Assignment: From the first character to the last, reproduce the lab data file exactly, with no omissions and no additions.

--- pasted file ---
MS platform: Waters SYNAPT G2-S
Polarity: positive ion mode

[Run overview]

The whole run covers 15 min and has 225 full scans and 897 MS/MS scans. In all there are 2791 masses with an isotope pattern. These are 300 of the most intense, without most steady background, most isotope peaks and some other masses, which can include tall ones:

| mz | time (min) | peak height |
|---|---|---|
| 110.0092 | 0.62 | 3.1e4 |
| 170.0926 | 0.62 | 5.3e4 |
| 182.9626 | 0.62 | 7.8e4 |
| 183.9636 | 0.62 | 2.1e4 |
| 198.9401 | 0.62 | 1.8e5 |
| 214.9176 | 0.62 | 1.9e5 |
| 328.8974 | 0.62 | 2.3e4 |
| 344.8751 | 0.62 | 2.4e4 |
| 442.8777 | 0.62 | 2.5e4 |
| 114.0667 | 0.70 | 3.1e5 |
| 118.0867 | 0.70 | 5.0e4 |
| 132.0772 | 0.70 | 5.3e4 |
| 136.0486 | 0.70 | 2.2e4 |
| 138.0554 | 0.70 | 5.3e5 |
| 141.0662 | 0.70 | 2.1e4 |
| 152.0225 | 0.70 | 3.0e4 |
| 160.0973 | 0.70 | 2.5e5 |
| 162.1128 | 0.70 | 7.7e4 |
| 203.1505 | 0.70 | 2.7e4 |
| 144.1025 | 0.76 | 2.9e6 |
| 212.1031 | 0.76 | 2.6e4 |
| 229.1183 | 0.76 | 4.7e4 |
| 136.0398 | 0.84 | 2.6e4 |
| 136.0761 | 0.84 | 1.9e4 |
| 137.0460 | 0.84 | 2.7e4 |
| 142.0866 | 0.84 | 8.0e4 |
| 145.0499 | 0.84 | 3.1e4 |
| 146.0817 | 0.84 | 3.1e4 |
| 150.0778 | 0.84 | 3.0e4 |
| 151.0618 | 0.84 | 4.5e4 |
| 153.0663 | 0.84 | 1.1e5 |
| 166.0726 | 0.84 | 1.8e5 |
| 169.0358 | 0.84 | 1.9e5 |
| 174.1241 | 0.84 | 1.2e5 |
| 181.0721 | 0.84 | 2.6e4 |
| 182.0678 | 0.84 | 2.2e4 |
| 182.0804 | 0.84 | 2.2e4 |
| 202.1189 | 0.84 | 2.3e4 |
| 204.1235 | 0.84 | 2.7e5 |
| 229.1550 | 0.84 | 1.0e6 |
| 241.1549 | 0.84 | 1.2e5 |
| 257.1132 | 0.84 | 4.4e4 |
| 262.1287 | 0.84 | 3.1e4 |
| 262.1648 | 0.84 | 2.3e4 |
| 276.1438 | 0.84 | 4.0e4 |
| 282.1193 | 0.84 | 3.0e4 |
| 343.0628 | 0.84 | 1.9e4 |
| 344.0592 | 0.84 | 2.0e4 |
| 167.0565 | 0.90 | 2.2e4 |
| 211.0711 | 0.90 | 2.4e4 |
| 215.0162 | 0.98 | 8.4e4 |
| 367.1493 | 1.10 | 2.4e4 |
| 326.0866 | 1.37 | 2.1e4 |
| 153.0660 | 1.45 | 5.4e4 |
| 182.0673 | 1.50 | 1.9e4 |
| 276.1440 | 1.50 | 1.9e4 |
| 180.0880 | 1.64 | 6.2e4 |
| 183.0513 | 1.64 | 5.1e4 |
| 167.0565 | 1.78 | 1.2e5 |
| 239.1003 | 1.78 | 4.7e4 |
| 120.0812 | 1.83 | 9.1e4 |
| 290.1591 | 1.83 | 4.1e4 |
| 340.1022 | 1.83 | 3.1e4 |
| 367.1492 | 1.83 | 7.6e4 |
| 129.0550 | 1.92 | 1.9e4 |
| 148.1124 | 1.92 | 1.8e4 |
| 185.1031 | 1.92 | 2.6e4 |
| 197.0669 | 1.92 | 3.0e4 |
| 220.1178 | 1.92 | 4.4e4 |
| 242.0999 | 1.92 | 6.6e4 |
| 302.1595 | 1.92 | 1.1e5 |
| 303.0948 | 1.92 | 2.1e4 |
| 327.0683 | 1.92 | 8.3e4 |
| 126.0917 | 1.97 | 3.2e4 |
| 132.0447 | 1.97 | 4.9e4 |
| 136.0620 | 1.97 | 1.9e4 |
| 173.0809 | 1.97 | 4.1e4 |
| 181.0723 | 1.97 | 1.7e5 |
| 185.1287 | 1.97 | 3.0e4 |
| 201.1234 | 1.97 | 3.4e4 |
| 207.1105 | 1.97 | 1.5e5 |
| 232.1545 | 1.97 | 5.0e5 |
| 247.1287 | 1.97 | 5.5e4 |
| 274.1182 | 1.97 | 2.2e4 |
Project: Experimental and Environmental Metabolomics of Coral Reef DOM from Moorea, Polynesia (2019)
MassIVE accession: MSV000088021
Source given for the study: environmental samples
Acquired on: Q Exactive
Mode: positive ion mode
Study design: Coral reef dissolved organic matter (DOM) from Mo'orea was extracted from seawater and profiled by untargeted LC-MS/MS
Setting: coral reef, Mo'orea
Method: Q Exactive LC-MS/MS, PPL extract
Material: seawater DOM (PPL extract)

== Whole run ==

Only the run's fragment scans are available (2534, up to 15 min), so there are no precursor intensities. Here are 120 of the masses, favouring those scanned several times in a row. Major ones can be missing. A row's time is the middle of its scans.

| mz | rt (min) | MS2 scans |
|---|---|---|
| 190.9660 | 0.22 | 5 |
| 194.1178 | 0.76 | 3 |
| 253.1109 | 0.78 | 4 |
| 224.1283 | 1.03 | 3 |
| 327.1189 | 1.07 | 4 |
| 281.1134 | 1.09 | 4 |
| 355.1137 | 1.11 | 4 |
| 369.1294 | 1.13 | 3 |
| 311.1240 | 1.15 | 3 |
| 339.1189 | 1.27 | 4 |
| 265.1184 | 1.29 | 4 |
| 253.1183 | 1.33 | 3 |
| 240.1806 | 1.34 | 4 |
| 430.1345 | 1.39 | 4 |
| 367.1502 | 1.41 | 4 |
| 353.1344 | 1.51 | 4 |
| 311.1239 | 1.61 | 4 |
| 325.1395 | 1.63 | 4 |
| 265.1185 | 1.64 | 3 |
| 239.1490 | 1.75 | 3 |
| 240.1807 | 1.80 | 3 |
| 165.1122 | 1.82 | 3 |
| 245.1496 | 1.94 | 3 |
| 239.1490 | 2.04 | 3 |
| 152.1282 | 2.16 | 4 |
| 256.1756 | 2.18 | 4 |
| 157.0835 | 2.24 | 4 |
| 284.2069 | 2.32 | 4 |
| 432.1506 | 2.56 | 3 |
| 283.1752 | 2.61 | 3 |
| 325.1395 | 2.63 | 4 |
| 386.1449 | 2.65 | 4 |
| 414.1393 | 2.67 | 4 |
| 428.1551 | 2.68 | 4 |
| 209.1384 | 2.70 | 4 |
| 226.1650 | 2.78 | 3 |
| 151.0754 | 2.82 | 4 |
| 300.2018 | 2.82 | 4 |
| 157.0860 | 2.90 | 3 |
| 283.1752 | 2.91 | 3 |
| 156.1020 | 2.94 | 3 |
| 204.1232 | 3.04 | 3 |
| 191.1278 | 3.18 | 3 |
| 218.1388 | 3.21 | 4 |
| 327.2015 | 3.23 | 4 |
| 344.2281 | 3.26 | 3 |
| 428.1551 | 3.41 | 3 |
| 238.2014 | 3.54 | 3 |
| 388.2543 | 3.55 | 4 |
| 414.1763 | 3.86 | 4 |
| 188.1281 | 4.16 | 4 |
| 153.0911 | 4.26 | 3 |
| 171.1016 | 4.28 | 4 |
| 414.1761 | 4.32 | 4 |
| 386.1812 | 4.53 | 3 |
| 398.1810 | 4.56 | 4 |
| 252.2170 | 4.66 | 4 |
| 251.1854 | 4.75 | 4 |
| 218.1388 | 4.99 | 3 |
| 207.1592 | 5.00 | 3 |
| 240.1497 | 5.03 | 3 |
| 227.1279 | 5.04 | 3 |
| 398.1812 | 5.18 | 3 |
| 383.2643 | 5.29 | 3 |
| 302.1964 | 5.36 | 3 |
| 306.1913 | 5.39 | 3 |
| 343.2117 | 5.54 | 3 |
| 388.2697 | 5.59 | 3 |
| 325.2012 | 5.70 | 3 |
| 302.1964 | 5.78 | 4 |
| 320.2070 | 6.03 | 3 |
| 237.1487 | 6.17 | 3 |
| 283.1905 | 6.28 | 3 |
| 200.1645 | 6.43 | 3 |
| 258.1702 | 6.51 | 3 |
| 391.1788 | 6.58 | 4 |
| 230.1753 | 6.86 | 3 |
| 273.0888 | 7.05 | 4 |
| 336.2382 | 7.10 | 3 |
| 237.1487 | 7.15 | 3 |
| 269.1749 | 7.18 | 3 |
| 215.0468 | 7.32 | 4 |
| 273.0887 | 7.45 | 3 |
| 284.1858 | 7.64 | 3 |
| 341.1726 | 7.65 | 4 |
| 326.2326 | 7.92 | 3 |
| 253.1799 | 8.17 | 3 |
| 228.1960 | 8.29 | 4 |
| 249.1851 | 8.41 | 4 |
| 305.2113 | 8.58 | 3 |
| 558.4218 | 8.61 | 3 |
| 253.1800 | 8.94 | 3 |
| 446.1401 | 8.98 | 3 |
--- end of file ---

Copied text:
MS platform: Waters SYNAPT G2-S
Polarity: positive ion mode

[Run overview]

The whole run covers 15 min and has 225 full scans and 897 MS/MS scans. In all there are 2791 masses with an isotope pattern. These are 300 of the most intense, without most steady background, most isotope peaks and some other masses, which can include tall ones:

| mz | time (min) | peak height |
|---|---|---|
| 110.0092 | 0.62 | 3.1e4 |
| 170.0926 | 0.62 | 5.3e4 |
| 182.9626 | 0.62 | 7.8e4 |
| 183.9636 | 0.62 | 2.1e4 |
| 198.9401 | 0.62 | 1.8e5 |
| 214.9176 | 0.62 | 1.9e5 |
| 328.8974 | 0.62 | 2.3e4 |
| 344.8751 | 0.62 | 2.4e4 |
| 442.8777 | 0.62 | 2.5e4 |
| 114.0667 | 0.70 | 3.1e5 |
| 118.0867 | 0.70 | 5.0e4 |
| 132.0772 | 0.70 | 5.3e4 |
| 136.0486 | 0.70 | 2.2e4 |
| 138.0554 | 0.70 | 5.3e5 |
| 141.0662 | 0.70 | 2.1e4 |
| 152.0225 | 0.70 | 3.0e4 |
| 160.0973 | 0.70 | 2.5e5 |
| 162.1128 | 0.70 | 7.7e4 |
| 203.1505 | 0.70 | 2.7e4 |
| 144.1025 | 0.76 | 2.9e6 |
| 212.1031 | 0.76 | 2.6e4 |
| 229.1183 | 0.76 | 4.7e4 |
| 136.0398 | 0.84 | 2.6e4 |
| 136.0761 | 0.84 | 1.9e4 |
| 137.0460 | 0.84 | 2.7e4 |
| 142.0866 | 0.84 | 8.0e4 |
| 145.0499 | 0.84 | 3.1e4 |
| 146.0817 | 0.84 | 3.1e4 |
| 150.0778 | 0.84 | 3.0e4 |
| 151.0618 | 0.84 | 4.5e4 |
| 153.0663 | 0.84 | 1.1e5 |
| 166.0726 | 0.84 | 1.8e5 |
| 169.0358 | 0.84 | 1.9e5 |
| 174.1241 | 0.84 | 1.2e5 |
| 181.0721 | 0.84 | 2.6e4 |
| 182.0678 | 0.84 | 2.2e4 |
| 182.0804 | 0.84 | 2.2e4 |
| 202.1189 | 0.84 | 2.3e4 |
| 204.1235 | 0.84 | 2.7e5 |
| 229.1550 | 0.84 | 1.0e6 |
| 241.1549 | 0.84 | 1.2e5 |
| 257.1132 | 0.84 | 4.4e4 |
| 262.1287 | 0.84 | 3.1e4 |
| 262.1648 | 0.84 | 2.3e4 |
| 276.1438 | 0.84 | 4.0e4 |
| 282.1193 | 0.84 | 3.0e4 |
| 343.0628 | 0.84 | 1.9e4 |
| 344.0592 | 0.84 | 2.0e4 |
| 167.0565 | 0.90 | 2.2e4 |
| 211.0711 | 0.90 | 2.4e4 |
| 215.0162 | 0.98 | 8.4e4 |
| 367.1493 | 1.10 | 2.4e4 |
| 326.0866 | 1.37 | 2.1e4 |
| 153.0660 | 1.45 | 5.4e4 |
| 182.0673 | 1.50 | 1.9e4 |
| 276.1440 | 1.50 | 1.9e4 |
| 180.0880 | 1.64 | 6.2e4 |
| 183.0513 | 1.64 | 5.1e4 |
| 167.0565 | 1.78 | 1.2e5 |
| 239.1003 | 1.78 | 4.7e4 |
| 120.0812 | 1.83 | 9.1e4 |
| 290.1591 | 1.83 | 4.1e4 |
| 340.1022 | 1.83 | 3.1e4 |
| 367.1492 | 1.83 | 7.6e4 |
| 129.0550 | 1.92 | 1.9e4 |
| 148.1124 | 1.92 | 1.8e4 |
| 185.1031 | 1.92 | 2.6e4 |
| 197.0669 | 1.92 | 3.0e4 |
| 220.1178 | 1.92 | 4.4e4 |
| 242.0999 | 1.92 | 6.6e4 |
| 302.1595 | 1.92 | 1.1e5 |
| 303.0948 | 1.92 | 2.1e4 |
| 327.0683 | 1.92 | 8.3e4 |
| 126.0917 | 1.97 | 3.2e4 |
| 132.0447 | 1.97 | 4.9e4 |
| 136.0620 | 1.97 | 1.9e4 |
| 173.0809 | 1.97 | 4.1e4 |
| 181.0723 | 1.97 | 1.7e5 |
| 185.1287 | 1.97 | 3.0e4 |
| 201.1234 | 1.97 | 3.4e4 |
| 207.1105 | 1.97 | 1.5e5 |
| 232.1545 | 1.97 | 5.0e5 |
| 247.1287 | 1.97 | 5.5e4 |
| 274.1182 | 1.97 | 2.2e4 |
Project: Experimental and Environmental Metabolomics of Coral Reef DOM from Moorea, Polynesia (2019)
MassIVE accession: MSV000088021
Source given for the study: environmental samples
Acquired on: Q Exactive
Mode: positive ion mode
Study design: Coral reef dissolved organic matter (DOM) from Mo'orea was extracted from seawater and profiled by untargeted LC-MS/MS
Setting: coral reef, Mo'orea
Method: Q Exactive LC-MS/MS, PPL extract
Material: seawater DOM (PPL extract)

== Whole run ==

Only the run's fragment scans are available (2534, up to 15 min), so there are no precursor intensities. Here are 120 of the masses, favouring those scanned several times in a row. Major ones can be missing. A row's time is the middle of its scans.

| mz | rt (min) | MS2 scans |
|---|---|---|
| 190.9660 | 0.22 | 5 |
| 194.1178 | 0.76 | 3 |
| 253.1109 | 0.78 | 4 |
| 224.1283 | 1.03 | 3 |
| 327.1189 | 1.07 | 4 |
| 281.1134 | 1.09 | 4 |
| 355.1137 | 1.11 | 4 |
| 369.1294 | 1.13 | 3 |
| 311.1240 | 1.15 | 3 |
| 339.1189 | 1.27 | 4 |
| 265.1184 | 1.29 | 4 |
| 253.1183 | 1.33 | 3 |
| 240.1806 | 1.34 | 4 |
| 430.1345 | 1.39 | 4 |
| 367.1502 | 1.41 | 4 |
| 353.1344 | 1.51 | 4 |
| 311.1239 | 1.61 | 4 |
| 325.1395 | 1.63 | 4 |
| 265.1185 | 1.64 | 3 |
| 239.1490 | 1.75 | 3 |
| 240.1807 | 1.80 | 3 |
| 165.1122 | 1.82 | 3 |
| 245.1496 | 1.94 | 3 |
| 239.1490 | 2.04 | 3 |
| 152.1282 | 2.16 | 4 |
| 256.1756 | 2.18 | 4 |
| 157.0835 | 2.24 | 4 |
| 284.2069 | 2.32 | 4 |
| 432.1506 | 2.56 | 3 |
| 283.1752 | 2.61 | 3 |
| 325.1395 | 2.63 | 4 |
| 386.1449 | 2.65 | 4 |
| 414.1393 | 2.67 | 4 |
| 428.1551 | 2.68 | 4 |
| 209.1384 | 2.70 | 4 |
| 226.1650 | 2.78 | 3 |
| 151.0754 | 2.82 | 4 |
| 300.2018 | 2.82 | 4 |
| 157.0860 | 2.90 | 3 |
| 283.1752 | 2.91 | 3 |
| 156.1020 | 2.94 | 3 |
| 204.1232 | 3.04 | 3 |
| 191.1278 | 3.18 | 3 |
| 218.1388 | 3.21 | 4 |
| 327.2015 | 3.23 | 4 |
| 344.2281 | 3.26 | 3 |
| 428.1551 | 3.41 | 3 |
| 238.2014 | 3.54 | 3 |
| 388.2543 | 3.55 | 4 |
| 414.1763 | 3.86 | 4 |
| 188.1281 | 4.16 | 4 |
| 153.0911 | 4.26 | 3 |
| 171.1016 | 4.28 | 4 |
| 414.1761 | 4.32 | 4 |
| 386.1812 | 4.53 | 3 |
| 398.1810 | 4.56 | 4 |
| 252.2170 | 4.66 | 4 |
| 251.1854 | 4.75 | 4 |
| 218.1388 | 4.99 | 3 |
| 207.1592 | 5.00 | 3 |
| 240.1497 | 5.03 | 3 |
| 227.1279 | 5.04 | 3 |
| 398.1812 | 5.18 | 3 |
| 383.2643 | 5.29 | 3 |
| 302.1964 | 5.36 | 3 |
| 306.1913 | 5.39 | 3 |
| 343.2117 | 5.54 | 3 |
| 388.2697 | 5.59 | 3 |
| 325.2012 | 5.70 | 3 |
| 302.1964 | 5.78 | 4 |
| 320.2070 | 6.03 | 3 |
| 237.1487 | 6.17 | 3 |
| 283.1905 | 6.28 | 3 |
| 200.1645 | 6.43 | 3 |
| 258.1702 | 6.51 | 3 |
| 391.1788 | 6.58 | 4 |
| 230.1753 | 6.86 | 3 |
| 273.0888 | 7.05 | 4 |
| 336.2382 | 7.10 | 3 |
| 237.1487 | 7.15 | 3 |
| 269.1749 | 7.18 | 3 |
| 215.0468 | 7.32 | 4 |
| 273.0887 | 7.45 | 3 |
| 284.1858 | 7.64 | 3 |
| 341.1726 | 7.65 | 4 |
| 326.2326 | 7.92 | 3 |
| 253.1799 | 8.17 | 3 |
| 228.1960 | 8.29 | 4 |
| 249.1851 | 8.41 | 4 |
| 305.2113 | 8.58 | 3 |
| 558.4218 | 8.61 | 3 |
| 253.1800 | 8.94 | 3 |
| 446.1401 | 8.98 | 3 |